Rajinder Singh: From A Skipping Challenge To The Royal Box At Wimbledon
I went from one skipping video to receiving the Points of Light award, to then a Member of the Order of the British Empire (MBE) award, to now being invited to watch Wimbledon in the Royal Box
July 8, 2021 | 4.5 min. read | Opinion
I cannot believe the year I have had as I have gone from someone that simply enjoys exercise to the viral Skipping Sikh.
My daughter is a journalist and it was her idea to start the skipping challenge, we never knew it would reach so many and inspire millions worldwide. I went from one skipping video taken at my allotment going viral to receiving the Points of Light award by Prime Minister Boris Johnson, to then a Member of the Order of the British Empire (MBE) award by the Queen, to now being invited to watch Wimbledon in the Royal Box.
This is not what I did the skipping for; I am a true believer in doing Seva, helping others, and doing good in this life.
Seva is in my blood.
I have been skipping since I was six years old and I learned from my father who was in the army in World War 2. All my life I have done sports including marathons and cycling events but skipping is just something I love.
I love it because I can remember both my father and my Waheguru while skipping.
My father was murdered in 1985 and to this day we have no closure as the police never told us who did it. So, skipping for me reminds me of my father who has always been my role model. At the same time, I can also do Simran while skipping.
I taught my children to skip, and have always enjoyed doing it, it helps build your stamina and is a great cardio workout.
We were given tickets by the All England Lawn Tennis Club on July 2 as part of their way of thanking COVID-19 heroes. I had raised thousands for the National Health Service (NHS) through skipping.
I woke up early, did my prayers, and then started to get ready, reciting Waheguru all the time. I wanted to wear the bana and a cream-coloured dastar. I normally wear my Kirpan outside of my clothes but there have been issues in the past when security has not allowed it. Something that is an all to common experience for Sikhs attempting to attend sporting events in the UK.
As we arrived, there was a parking space for us at the front for those in the Royal Box. A security man met us on arrival, took us through to the main entrance and up to the Royal Box, all really smooth, no issues, and fortunately no questions about my Kirpan.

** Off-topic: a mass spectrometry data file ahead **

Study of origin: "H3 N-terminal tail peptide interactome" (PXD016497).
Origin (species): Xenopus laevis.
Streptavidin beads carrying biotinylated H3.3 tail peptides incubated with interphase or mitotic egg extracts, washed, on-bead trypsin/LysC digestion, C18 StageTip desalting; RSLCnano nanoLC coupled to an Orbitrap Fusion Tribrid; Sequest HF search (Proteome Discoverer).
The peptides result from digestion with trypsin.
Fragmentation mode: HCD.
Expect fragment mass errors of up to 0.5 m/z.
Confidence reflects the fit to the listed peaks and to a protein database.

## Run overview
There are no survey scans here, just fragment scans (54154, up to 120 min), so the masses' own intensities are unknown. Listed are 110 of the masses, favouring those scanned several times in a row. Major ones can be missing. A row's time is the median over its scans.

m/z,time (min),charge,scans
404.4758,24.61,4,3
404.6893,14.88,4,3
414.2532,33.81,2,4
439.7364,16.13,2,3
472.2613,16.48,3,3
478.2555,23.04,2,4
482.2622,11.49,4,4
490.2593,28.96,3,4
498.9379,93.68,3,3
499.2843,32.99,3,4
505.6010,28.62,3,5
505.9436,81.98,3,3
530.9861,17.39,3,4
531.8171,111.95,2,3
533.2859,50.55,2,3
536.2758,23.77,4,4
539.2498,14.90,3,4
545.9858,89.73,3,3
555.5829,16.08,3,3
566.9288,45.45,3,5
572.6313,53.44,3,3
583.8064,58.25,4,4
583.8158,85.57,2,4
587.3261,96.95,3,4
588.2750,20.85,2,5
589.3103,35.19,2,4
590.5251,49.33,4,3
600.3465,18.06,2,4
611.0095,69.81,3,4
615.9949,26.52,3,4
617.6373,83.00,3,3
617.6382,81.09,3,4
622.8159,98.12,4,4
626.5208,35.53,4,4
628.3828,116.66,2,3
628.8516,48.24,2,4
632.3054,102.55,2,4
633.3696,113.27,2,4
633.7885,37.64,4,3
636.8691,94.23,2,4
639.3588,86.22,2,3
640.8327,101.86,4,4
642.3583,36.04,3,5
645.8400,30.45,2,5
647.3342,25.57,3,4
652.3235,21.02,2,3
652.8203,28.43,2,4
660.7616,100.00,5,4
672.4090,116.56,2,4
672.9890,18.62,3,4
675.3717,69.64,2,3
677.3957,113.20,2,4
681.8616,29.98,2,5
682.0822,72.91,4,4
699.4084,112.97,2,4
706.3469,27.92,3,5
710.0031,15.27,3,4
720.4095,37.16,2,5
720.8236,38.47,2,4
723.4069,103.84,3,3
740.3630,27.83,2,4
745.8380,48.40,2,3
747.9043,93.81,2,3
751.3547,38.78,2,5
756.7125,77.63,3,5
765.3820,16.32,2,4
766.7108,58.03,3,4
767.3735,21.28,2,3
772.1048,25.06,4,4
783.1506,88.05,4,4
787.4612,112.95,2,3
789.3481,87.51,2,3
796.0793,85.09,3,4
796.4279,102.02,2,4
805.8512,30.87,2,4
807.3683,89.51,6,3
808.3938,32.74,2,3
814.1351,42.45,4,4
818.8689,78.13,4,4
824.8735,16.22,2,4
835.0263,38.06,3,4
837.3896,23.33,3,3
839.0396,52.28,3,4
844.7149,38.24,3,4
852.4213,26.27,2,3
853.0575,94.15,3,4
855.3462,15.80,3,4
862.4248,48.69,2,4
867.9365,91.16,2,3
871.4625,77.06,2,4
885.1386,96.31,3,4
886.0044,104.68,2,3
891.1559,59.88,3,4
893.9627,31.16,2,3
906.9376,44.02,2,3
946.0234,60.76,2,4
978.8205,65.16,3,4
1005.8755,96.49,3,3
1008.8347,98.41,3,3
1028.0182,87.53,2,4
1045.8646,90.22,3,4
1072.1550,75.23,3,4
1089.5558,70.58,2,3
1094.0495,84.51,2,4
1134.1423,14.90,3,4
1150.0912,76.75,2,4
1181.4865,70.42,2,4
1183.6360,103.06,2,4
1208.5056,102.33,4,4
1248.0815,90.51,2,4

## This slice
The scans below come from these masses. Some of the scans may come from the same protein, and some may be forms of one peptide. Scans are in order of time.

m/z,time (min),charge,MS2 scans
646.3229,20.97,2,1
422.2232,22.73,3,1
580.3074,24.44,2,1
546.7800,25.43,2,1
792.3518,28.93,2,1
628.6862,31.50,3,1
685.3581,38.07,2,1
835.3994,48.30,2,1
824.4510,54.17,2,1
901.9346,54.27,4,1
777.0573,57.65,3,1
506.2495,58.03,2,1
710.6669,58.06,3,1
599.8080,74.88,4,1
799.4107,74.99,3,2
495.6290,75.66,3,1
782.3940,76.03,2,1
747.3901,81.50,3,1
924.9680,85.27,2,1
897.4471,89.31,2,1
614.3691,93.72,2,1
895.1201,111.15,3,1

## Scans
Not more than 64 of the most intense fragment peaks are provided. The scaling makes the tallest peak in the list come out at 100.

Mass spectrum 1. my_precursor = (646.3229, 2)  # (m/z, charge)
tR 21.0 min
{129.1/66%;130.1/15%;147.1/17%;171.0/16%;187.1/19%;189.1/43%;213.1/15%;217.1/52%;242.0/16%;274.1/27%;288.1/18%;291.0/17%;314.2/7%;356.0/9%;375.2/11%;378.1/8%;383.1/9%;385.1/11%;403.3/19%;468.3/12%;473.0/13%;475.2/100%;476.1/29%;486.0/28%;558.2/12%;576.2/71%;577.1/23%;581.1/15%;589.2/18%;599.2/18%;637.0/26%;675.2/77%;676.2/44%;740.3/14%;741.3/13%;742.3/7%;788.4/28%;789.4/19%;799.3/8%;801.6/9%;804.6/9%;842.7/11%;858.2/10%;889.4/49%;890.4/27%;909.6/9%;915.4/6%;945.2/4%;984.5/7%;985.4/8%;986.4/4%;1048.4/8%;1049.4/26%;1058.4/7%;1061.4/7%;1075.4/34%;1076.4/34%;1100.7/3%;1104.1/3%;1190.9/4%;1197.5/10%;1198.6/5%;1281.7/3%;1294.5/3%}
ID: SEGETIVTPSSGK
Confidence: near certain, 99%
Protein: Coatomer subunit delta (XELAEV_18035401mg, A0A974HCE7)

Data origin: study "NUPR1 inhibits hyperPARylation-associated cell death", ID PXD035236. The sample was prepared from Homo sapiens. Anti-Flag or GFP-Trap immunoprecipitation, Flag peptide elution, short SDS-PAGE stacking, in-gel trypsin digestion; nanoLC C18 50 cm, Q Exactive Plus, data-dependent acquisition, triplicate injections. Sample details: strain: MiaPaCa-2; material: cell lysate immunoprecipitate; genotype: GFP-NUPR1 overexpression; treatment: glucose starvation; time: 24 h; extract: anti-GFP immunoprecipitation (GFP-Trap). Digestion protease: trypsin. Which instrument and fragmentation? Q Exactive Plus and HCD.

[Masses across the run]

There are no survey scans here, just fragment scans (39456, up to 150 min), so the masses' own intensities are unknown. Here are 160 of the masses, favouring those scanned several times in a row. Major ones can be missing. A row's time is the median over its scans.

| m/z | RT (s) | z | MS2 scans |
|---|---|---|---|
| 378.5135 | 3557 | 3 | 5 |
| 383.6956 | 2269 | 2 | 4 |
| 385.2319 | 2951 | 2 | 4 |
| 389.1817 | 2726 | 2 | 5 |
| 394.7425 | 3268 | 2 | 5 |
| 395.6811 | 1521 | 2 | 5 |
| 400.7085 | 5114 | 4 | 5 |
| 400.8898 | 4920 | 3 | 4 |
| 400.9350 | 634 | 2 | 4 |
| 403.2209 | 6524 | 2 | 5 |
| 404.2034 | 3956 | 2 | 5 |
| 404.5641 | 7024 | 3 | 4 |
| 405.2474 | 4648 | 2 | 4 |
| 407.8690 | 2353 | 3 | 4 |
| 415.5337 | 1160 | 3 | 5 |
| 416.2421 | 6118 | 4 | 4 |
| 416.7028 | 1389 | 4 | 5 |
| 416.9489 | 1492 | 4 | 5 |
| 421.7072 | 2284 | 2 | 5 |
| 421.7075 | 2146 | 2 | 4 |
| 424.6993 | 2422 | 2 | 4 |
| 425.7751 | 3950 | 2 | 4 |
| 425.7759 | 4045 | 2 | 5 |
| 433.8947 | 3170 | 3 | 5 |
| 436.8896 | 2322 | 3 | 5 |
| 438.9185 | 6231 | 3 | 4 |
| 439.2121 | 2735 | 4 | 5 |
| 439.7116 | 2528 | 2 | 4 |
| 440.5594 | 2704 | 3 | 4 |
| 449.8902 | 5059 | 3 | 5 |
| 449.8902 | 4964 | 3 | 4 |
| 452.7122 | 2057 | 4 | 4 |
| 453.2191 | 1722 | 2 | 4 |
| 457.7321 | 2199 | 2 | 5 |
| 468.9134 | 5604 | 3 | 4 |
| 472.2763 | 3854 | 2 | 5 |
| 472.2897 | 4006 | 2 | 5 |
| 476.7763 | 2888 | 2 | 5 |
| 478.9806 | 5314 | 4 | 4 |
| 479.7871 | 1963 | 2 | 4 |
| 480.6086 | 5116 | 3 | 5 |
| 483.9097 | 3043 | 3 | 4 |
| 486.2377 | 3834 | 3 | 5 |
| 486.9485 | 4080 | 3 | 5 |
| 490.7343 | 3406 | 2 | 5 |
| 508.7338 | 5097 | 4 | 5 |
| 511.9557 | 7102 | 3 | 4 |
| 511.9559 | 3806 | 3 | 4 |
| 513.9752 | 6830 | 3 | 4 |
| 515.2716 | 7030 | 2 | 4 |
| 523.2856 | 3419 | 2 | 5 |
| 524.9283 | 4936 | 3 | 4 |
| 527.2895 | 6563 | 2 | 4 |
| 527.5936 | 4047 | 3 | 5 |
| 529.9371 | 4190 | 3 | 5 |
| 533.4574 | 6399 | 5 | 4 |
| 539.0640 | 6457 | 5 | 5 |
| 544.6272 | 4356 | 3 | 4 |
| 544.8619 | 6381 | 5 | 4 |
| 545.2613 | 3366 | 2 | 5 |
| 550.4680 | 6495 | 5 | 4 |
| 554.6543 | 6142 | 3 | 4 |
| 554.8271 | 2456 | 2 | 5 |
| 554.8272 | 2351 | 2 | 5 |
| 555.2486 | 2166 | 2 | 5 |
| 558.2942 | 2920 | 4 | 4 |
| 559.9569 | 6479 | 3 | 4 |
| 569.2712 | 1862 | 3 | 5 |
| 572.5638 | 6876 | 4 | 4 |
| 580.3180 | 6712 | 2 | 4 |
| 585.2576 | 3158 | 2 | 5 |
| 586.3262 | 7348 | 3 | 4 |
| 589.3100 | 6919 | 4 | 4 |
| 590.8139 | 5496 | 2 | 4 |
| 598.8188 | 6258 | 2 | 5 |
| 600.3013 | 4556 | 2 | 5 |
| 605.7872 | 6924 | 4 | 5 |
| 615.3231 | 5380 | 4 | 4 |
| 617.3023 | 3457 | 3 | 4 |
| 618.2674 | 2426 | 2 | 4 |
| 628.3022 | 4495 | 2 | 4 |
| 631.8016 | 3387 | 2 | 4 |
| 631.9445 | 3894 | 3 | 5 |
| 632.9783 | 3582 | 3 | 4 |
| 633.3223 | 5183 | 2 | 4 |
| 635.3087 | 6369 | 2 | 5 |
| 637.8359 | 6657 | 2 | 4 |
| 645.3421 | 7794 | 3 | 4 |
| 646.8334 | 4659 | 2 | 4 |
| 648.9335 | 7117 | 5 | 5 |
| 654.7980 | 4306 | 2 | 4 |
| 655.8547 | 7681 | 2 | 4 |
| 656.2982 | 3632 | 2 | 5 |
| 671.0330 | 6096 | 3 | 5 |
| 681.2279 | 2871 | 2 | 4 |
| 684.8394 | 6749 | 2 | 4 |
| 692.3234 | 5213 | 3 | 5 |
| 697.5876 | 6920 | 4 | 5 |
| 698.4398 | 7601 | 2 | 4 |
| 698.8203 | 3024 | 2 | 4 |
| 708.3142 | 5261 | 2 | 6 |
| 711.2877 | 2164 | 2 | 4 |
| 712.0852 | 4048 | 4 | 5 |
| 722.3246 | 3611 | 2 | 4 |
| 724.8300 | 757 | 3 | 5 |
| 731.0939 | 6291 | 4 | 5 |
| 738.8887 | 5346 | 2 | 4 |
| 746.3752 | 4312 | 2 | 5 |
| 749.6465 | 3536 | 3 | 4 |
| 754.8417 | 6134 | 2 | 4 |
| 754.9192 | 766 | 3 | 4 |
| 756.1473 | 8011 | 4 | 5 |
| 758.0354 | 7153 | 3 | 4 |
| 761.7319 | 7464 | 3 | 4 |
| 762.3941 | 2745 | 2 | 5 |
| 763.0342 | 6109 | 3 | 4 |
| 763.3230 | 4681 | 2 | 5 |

I felt really special and respected but also a little embarrassed because I did not think I was so important. I was greeted by the chairman who had invited me and my daughter. I was in the second row and I could see the centre court so clearly, it felt like I was right on the court.
It was a bright sunny day, with Waheguru kirpa the weather stayed warm all day.
We then went on the balcony where they served refreshments and I met the Duke of Kent who said I look very elegant, which was very kind of him. The Duchess of Cambridge, Kate Middleton sat in the row in front of us and turned to say hello and congratulate me. I thanked her and wished her and her family well. It was an honour to meet her and the Duke as well as many other inspirational people like Joe Wicks and Mr. Motivator who both kept the nation fit in the lockdown.
The experience of the Royal Box is something that is a once-in-a-lifetime opportunity. I do not like this kind of treatment or having so much attention on me, but as my daughter has really worked hard to help raise the profile of Sikhs in the media, I felt it is my duty to turn up and represent my faith.
I wanted to show the world we are hardworking, proud, and kind people doing the duty of selfless service which started from our first Guru, Guru Nanak.
I was very honoured to be invited to this because I love Wimbledon and watch it every year. I felt the respect and love from so many there and one lovely lady who is a well-known artist who asked if she could do a portrait of me as she said I look really nice in my clothing. I watched Andy Murray play and the ladies played earlier on, it was such an experience that I will never forget. I felt humbled to be the only Sikh representing my entire community. I was even featured on BBC and Diljit Dosanjh tweeted to show support pride.
The evening ended just after 9.30 pm and I did some skipping outside the entrance. It was a delightful day, I am really blessed to be able to see such a great sport with a view that is just amazing. It was something I will always remember, and to be there with my family meant everything to me.
I do this as a father— because my daughter said, “Dadji, God has blessed you with Seva, do it and keep doing it. Because if you can help encourage others to skip and exercise, you have done what your Guru would want you to.”
I want this world to be a better place and I want us all to do one good deed per day to help others.
Spreading love and kindness costs nothing. I will continue to share exercises and I hope one day when everything is back to some kind of normal, I can invite you all to a Sukhmani Sahib paath at the Gurdwara to thank you and we can pray together and have langar together. Stay in Chardi Kala always and God bless you and thank you for your support.
Rajinder Singh is the 73-year-old Skipping Sikh and has received accolades through the COVID-19 pandemic for encouraging old and young alike to remain active and healthy during the pandemic lockdowns. You can follow him on Twitter at @SikhSkipping.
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